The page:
4 Kill The Penny Reason #2: It’s So Unbelievably Not Cost Effective
Let's ignore the fact that the penny is no longer practically useful as an actual form of money and focus on the cost. We already saw that the penny costs almost twice as much as it is worth to make. Keeping with those 2013 figures, the US Mint minted 7.07 billion one cent coins last year. That's roughly 22 pennies per person, and comes out to about $140 million to produce pennies. With that money, you could purchase 560 Virgin Galactic flights, or any of the following: 17-and-a-half Maybach Exeleros, an Airbus, an original Van Gogh, one whole Angelina Jolie, or seventh tenths of a whole Brad Pitt. The point: Holy Unnecessary Spending, Batman.
So the penny can't really buy anything, failing its main function as money. Not only that, but it costs and wastes way too much to make them. Despite these obvious reasons, the penny lovers of the world still fight for their right to fill jars and pockets with zinc. What other reasons do we need to see the penny die a graceful – albeit overdue – death? We can think of at least three more that even the most ardent of penny enthusiasts must accept.
3 Kill The Penny Reason #3: No One Actually Uses Them, Do They?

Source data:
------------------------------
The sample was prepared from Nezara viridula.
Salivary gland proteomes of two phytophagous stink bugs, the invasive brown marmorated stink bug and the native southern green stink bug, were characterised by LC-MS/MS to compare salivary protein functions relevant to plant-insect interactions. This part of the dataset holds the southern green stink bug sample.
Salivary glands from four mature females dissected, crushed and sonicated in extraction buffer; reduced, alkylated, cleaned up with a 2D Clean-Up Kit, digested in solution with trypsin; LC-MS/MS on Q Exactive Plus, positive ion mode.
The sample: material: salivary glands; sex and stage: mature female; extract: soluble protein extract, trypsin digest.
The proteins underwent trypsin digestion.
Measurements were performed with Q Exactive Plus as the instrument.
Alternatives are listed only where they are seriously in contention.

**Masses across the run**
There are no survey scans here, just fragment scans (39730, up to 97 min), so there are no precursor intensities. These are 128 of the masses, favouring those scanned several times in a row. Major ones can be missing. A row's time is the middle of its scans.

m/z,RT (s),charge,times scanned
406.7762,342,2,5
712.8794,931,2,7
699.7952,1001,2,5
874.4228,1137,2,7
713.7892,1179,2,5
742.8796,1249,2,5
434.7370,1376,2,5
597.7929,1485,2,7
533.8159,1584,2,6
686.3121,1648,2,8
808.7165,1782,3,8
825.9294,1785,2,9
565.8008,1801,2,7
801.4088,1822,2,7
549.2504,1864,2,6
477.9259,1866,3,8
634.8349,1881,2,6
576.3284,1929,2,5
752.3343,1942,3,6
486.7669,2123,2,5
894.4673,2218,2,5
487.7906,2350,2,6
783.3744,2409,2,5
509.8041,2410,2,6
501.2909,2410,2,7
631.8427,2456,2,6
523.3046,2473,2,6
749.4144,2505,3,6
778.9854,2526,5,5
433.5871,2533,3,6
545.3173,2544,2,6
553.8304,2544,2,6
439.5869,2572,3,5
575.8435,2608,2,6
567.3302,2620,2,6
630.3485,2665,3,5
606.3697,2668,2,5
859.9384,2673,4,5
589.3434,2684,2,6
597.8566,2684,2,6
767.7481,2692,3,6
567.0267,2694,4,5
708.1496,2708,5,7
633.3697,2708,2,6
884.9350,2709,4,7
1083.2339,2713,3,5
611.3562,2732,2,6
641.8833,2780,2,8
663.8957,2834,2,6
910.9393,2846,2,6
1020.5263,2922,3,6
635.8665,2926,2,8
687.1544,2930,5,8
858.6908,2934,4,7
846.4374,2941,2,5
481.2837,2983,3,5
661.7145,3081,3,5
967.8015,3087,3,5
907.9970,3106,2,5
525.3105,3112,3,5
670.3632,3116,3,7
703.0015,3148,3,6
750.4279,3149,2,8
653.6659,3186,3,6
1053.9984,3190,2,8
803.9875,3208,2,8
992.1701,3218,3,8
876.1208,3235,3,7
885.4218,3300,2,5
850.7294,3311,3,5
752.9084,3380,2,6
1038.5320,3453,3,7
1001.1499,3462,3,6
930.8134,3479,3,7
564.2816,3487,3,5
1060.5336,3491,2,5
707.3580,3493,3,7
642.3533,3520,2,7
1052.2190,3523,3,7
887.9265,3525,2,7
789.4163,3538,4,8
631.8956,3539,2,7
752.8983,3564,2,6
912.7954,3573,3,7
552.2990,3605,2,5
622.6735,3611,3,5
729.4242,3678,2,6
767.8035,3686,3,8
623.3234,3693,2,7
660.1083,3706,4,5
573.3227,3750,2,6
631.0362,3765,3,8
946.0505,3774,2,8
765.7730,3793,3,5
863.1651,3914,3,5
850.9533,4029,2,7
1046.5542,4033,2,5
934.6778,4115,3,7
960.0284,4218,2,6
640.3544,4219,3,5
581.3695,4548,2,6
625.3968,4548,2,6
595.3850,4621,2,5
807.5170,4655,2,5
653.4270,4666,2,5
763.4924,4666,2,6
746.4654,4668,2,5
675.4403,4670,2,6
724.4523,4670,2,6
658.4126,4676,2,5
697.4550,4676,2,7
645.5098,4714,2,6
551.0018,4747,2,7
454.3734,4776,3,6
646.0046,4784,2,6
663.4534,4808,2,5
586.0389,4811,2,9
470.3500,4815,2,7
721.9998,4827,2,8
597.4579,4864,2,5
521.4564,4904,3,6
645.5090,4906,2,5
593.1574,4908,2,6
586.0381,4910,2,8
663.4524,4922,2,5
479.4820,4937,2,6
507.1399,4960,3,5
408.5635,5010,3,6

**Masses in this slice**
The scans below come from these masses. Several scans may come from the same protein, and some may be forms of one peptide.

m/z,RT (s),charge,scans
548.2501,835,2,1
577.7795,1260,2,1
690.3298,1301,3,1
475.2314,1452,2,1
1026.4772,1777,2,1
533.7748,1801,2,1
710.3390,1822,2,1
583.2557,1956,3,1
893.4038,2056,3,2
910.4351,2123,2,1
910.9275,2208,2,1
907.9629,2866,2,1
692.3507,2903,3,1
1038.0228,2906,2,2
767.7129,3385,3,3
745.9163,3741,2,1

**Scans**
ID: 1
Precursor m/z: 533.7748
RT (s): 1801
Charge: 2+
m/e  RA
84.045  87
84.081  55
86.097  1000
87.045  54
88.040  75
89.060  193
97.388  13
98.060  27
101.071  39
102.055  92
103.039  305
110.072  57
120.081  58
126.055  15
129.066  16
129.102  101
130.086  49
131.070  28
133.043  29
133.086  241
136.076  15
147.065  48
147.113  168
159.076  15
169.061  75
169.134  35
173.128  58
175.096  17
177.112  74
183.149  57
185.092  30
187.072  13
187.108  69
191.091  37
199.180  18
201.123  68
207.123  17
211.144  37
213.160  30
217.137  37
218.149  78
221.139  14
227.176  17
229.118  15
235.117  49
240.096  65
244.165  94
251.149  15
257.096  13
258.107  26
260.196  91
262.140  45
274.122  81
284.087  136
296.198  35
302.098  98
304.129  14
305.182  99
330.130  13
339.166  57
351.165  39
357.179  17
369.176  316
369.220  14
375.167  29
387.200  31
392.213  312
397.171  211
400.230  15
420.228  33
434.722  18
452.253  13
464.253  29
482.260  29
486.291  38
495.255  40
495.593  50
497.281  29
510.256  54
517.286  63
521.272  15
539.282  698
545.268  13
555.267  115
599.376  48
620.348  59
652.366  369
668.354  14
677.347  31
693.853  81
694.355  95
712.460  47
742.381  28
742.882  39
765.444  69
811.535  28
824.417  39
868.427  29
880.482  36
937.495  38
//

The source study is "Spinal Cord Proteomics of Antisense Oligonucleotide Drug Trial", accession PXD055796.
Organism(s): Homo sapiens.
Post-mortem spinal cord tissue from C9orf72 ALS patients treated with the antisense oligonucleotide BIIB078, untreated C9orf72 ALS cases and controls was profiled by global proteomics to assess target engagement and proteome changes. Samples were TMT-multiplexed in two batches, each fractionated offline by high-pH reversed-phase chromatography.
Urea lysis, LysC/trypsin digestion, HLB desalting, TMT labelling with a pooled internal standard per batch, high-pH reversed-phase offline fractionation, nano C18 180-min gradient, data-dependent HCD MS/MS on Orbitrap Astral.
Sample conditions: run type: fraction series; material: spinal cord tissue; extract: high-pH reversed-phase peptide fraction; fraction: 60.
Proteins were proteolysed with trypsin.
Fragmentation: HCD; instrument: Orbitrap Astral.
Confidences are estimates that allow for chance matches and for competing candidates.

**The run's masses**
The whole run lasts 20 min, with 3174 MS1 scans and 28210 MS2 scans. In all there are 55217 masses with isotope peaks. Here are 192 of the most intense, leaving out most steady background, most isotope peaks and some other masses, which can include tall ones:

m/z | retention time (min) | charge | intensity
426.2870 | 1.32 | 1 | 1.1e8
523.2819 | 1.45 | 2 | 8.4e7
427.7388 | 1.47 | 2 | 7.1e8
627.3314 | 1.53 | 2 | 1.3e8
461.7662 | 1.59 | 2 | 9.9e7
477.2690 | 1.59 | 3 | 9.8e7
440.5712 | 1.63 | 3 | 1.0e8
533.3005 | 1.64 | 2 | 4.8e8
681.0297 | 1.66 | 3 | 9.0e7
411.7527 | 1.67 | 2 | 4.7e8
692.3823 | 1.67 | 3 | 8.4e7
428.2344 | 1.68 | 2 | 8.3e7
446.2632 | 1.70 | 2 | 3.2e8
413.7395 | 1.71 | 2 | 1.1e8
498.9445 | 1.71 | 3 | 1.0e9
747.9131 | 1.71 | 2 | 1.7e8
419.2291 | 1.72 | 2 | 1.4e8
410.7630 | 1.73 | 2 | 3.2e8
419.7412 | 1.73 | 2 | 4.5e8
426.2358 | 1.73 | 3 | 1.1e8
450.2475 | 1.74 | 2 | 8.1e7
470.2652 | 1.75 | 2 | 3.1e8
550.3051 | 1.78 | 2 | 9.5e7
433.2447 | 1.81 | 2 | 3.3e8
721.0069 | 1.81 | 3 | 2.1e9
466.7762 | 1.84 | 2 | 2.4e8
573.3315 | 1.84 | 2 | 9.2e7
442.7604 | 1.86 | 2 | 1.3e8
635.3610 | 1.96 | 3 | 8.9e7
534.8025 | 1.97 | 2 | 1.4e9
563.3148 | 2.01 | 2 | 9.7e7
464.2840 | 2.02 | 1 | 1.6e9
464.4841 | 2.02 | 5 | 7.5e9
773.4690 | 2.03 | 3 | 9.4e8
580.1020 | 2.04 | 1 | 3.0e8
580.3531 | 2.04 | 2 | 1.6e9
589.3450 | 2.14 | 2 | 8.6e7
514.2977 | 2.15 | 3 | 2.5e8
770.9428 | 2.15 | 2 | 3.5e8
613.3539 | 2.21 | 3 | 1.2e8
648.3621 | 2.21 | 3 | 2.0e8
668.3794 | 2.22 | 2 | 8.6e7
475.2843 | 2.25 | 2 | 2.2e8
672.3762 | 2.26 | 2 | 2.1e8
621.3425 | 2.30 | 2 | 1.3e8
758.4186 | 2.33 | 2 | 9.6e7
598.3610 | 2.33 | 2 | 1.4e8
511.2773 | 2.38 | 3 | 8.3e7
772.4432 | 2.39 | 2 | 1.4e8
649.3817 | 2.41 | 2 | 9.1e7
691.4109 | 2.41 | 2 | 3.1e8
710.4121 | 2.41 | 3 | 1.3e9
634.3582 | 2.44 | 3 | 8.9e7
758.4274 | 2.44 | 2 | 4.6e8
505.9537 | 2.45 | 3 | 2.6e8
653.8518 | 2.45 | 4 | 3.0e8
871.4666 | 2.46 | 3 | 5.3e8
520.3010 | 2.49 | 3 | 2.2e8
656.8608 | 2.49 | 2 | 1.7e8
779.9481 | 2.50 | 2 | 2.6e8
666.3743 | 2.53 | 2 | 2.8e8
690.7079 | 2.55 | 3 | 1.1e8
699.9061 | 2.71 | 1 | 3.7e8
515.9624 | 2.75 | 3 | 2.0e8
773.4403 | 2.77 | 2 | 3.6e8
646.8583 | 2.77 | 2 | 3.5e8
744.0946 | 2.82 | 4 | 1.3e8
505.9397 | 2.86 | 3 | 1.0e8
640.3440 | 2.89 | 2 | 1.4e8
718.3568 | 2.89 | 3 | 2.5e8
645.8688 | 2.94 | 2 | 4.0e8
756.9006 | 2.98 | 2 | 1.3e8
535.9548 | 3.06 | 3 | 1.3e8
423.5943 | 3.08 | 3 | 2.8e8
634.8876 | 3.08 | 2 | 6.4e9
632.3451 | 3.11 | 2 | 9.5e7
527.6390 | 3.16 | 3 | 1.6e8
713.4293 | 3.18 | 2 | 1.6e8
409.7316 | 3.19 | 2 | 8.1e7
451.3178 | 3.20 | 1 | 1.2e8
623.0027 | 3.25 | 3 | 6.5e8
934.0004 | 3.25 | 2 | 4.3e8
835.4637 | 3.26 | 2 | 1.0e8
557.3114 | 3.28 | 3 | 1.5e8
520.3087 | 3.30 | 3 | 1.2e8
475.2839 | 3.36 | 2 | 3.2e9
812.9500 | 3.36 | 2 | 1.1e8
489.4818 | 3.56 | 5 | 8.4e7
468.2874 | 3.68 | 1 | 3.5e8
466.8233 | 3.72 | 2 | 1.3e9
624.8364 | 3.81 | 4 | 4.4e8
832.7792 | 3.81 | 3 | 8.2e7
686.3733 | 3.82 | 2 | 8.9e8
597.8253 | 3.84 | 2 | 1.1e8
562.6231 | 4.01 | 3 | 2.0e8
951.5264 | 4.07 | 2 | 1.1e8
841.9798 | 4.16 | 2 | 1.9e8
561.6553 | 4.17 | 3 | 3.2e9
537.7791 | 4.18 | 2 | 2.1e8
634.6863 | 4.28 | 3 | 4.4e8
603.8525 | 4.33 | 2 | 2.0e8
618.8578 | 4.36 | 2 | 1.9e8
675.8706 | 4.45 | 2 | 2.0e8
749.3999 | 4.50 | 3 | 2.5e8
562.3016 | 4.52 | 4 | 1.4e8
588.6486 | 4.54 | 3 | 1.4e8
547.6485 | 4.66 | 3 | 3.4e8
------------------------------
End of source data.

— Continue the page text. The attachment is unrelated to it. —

First, fewer and fewer people take the time to count out exact change anymore. The only role pennies play in an actual transaction are to make it possible to keep charging non-rounded prices on stuff. And in every transaction that you break a bill or larger coin, pennies just appear and multiply and spread, wasting more pocket space and necessitating more impossible-to-fill coin rolls. Then you lug all those pennies back to the bank so they can be sent back out to stores to continue the vicious penny cycle.
2 Kill The Penny Reason #4: Pennies Are Just The Tip Of The Iceberg
Also, pennies are just part of the bigger problem of cash altogether. We don't want to say all cash is useless, but plastic payment cards are increasingly more convenient, secure, and necessary for everyday banking. Not only that – and this may seem slightly defeatist – but inflation makes things more expensive every day, and the dollar is always buying a little less. This means that for the same reason the penny is now useless, the near future may see the end of the nickel and the dime, and then who knows?
1 Kill the Penny Reason #5: Cash In General Is Pretty Gross
Lastly, and it ties in a bit with the last point: cash, from penny to Benjamin, is pretty much disgusting, when you think about it. There's no sure way to know how many hands a bill or a coin passes through in its lifetime, but the average lifespan of a dollar bill is estimated by the Fed to be about 5.9 years. That's a long time to be going from hand to floor to street to ATM to hand.
To give some perspective, one study found that through all those transactions, about 90% of dollar bills in the US had traces of cocaine on them. Obviously there isn't enough on there to be of any harm, but still. We like to think that Wolf of Wall Street type lifestyles had something to do with it. Who knows, maybe some long lasting bill even made it into the personal use of Jordan Belfort himself. That still doesn't mean it’s not disgusting... probably means it’s time to buy some hand sanitizer.